In the poem "since feeling is first," E.E. Cummings intertwines two powerful metaphors to express his belief that emotion is a more reliable perspective from which to examine issues of life and death than reason. The two metaphors he uses are the written word and the idyllic scene of sharing kisses with a lovely lady.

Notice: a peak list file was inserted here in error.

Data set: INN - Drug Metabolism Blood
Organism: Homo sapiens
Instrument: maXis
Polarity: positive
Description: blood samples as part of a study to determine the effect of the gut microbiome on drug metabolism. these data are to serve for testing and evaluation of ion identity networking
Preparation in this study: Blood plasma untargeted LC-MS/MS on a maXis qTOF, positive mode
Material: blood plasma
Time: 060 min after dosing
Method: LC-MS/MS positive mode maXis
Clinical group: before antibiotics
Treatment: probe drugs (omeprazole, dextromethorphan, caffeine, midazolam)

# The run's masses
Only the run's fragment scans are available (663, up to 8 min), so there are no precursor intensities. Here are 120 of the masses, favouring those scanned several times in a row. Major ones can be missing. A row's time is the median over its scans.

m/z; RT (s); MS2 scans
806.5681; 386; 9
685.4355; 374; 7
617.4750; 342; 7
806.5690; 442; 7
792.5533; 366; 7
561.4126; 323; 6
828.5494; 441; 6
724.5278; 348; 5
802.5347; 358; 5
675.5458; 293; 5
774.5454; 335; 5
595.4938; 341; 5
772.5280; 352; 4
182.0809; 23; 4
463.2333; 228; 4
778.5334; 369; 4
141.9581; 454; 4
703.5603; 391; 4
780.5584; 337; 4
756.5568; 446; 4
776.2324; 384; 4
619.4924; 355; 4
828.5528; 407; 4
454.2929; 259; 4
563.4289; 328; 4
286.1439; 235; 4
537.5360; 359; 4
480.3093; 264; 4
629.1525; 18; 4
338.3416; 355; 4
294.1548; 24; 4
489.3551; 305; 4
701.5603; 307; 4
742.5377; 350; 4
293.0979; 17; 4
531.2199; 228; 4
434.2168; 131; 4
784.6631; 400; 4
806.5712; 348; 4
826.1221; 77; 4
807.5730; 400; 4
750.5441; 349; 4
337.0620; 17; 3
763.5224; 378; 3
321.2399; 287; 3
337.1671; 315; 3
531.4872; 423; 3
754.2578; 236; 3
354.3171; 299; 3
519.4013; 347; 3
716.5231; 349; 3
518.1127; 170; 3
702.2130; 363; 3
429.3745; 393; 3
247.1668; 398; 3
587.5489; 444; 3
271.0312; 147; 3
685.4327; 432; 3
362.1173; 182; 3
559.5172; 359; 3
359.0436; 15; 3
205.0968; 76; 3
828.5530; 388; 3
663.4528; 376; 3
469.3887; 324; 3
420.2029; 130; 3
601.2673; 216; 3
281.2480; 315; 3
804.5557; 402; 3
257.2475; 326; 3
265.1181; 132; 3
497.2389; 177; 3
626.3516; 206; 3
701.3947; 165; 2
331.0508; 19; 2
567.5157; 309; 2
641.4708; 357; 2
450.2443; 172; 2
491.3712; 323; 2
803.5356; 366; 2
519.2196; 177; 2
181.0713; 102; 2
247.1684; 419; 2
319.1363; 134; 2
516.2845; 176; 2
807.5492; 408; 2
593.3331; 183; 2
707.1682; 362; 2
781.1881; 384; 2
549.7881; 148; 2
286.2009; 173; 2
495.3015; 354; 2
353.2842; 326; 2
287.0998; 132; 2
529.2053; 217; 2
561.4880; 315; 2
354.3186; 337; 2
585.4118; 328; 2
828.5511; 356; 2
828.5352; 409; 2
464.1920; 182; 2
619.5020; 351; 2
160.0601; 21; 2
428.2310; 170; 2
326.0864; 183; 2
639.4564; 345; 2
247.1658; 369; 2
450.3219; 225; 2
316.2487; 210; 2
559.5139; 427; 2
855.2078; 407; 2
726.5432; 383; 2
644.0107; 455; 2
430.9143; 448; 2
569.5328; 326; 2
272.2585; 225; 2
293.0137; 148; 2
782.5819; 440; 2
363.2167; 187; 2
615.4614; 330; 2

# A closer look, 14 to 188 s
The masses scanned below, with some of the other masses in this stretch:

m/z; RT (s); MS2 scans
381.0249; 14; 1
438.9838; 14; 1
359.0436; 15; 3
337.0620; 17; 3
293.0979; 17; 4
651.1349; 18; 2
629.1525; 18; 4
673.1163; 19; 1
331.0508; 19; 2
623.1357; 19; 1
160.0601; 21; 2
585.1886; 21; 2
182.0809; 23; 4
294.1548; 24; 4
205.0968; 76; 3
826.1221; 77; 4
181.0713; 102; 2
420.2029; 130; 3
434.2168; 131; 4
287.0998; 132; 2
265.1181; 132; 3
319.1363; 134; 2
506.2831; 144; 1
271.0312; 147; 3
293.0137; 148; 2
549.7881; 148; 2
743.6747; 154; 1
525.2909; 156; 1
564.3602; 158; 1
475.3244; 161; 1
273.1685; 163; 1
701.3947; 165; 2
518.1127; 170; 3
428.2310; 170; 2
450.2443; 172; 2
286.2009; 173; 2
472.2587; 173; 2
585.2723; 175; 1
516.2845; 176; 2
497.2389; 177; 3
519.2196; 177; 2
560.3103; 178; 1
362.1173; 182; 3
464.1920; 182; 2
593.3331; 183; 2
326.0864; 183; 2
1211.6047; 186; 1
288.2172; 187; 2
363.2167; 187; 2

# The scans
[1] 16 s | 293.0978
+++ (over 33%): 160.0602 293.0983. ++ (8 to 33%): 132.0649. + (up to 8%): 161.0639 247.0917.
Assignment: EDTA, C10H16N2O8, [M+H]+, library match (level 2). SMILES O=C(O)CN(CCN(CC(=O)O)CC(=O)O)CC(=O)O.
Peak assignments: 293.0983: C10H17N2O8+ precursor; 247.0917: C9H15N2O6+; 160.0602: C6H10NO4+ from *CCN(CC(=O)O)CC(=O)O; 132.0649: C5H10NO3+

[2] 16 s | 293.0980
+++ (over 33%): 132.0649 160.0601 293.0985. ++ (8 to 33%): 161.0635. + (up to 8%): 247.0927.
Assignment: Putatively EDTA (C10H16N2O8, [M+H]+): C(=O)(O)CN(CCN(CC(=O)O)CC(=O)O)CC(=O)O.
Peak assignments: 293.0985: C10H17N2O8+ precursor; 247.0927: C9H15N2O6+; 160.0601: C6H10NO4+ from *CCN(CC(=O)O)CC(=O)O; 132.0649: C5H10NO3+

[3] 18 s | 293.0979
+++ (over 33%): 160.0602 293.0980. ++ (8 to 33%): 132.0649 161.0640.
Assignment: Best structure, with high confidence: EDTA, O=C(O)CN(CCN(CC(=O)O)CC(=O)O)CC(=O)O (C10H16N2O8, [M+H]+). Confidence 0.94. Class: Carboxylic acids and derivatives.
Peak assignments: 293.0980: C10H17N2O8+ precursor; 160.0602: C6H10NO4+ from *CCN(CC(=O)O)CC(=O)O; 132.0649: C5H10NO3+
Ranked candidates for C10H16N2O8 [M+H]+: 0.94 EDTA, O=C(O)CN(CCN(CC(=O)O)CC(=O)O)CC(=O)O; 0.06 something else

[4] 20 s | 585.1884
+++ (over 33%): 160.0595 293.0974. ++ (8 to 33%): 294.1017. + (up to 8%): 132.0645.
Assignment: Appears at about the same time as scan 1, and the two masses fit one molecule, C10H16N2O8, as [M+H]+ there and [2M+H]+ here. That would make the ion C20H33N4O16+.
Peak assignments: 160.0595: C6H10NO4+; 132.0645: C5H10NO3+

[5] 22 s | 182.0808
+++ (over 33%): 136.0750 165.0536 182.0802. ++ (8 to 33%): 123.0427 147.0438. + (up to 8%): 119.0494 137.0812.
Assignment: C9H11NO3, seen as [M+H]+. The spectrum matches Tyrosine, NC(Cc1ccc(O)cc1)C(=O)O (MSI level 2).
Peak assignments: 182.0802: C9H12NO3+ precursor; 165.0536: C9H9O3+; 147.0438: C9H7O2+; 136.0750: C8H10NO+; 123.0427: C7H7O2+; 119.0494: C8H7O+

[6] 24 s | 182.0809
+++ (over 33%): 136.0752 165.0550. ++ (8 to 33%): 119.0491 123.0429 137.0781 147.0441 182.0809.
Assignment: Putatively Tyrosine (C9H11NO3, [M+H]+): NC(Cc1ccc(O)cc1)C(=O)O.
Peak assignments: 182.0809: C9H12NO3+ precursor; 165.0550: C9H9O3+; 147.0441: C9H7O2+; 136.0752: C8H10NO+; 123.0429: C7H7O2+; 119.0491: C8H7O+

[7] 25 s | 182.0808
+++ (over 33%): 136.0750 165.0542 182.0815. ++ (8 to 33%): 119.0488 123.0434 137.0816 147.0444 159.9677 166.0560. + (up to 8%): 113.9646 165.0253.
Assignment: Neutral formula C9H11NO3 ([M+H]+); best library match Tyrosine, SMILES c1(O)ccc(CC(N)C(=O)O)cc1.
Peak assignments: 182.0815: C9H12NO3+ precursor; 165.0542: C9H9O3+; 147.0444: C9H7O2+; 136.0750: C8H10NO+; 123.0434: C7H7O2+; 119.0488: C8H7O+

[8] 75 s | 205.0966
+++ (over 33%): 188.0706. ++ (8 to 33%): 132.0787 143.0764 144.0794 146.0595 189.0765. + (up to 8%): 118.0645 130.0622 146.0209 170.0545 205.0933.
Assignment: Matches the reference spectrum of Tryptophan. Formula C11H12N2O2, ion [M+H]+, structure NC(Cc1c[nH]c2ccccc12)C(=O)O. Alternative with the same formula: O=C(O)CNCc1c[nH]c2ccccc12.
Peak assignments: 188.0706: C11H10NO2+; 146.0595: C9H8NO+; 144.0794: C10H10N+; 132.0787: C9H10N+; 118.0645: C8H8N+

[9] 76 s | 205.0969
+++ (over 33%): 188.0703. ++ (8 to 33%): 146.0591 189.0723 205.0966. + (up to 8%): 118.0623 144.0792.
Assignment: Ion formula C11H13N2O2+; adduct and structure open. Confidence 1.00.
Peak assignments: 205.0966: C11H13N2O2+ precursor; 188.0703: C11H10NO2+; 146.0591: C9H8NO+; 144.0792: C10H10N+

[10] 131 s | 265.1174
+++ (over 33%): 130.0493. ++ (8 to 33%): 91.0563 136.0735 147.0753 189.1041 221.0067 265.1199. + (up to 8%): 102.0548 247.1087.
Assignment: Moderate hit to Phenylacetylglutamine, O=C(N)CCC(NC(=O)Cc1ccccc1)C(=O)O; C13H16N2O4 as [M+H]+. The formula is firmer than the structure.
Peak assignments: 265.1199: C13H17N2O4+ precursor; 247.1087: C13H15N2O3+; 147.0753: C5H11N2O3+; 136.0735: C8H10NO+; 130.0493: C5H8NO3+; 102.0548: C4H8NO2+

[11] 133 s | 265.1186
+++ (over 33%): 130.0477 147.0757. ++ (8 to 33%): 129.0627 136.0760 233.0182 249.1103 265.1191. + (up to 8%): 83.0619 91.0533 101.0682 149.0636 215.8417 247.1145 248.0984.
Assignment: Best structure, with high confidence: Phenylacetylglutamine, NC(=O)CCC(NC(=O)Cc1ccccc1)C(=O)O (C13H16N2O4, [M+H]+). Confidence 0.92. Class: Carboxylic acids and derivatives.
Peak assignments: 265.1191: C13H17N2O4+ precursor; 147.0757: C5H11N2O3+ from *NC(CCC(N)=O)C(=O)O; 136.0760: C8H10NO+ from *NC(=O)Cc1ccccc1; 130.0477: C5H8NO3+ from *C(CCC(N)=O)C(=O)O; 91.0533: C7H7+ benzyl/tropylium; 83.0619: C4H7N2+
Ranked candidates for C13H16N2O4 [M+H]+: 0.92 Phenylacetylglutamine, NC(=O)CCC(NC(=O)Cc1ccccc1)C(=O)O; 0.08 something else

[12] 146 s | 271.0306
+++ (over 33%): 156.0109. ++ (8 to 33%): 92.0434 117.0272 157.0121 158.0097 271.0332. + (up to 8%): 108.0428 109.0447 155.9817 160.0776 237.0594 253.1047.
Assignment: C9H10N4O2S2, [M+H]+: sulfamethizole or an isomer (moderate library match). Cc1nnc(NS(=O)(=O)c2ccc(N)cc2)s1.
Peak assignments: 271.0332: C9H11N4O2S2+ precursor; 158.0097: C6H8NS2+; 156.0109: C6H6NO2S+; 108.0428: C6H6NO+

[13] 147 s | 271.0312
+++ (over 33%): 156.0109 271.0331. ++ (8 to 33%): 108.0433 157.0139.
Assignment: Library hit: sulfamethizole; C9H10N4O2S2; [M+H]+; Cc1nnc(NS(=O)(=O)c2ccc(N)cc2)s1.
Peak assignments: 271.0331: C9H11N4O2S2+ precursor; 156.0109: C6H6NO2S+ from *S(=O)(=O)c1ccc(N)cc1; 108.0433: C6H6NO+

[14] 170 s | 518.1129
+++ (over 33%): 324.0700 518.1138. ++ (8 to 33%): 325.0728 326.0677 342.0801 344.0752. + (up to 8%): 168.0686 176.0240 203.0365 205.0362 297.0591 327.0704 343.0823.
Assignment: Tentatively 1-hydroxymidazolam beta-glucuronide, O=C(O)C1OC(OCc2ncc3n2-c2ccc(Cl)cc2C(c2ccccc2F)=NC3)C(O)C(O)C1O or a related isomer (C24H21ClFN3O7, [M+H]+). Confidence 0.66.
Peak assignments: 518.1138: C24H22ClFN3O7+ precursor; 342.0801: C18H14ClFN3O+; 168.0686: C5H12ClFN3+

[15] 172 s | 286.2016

Cummings evokes the image of words on a page to stand for reason, using words like "the syntax of things," "paragraph," and "parenthesis." These images represent "wisdom," "the best gesture of my brain," and Cummings suggests that a person who relies on a rational approach to understanding the world is "wholly to be a fool." Cummings prefers to "pay attention" to his feelings, the passions in "my blood," the beauty of "Spring," his lady's "eyelids' flutter." These things enable him to be "wholly kiss(ed)," to "laugh," and to experience fully what is important in life and ultimately more powerful than death, which "is no parenthesis." Beauty and love are more significant to Cummings than wisdom as it is traditionally defined by the rational mind - "feeling is first," and in the end, the most important.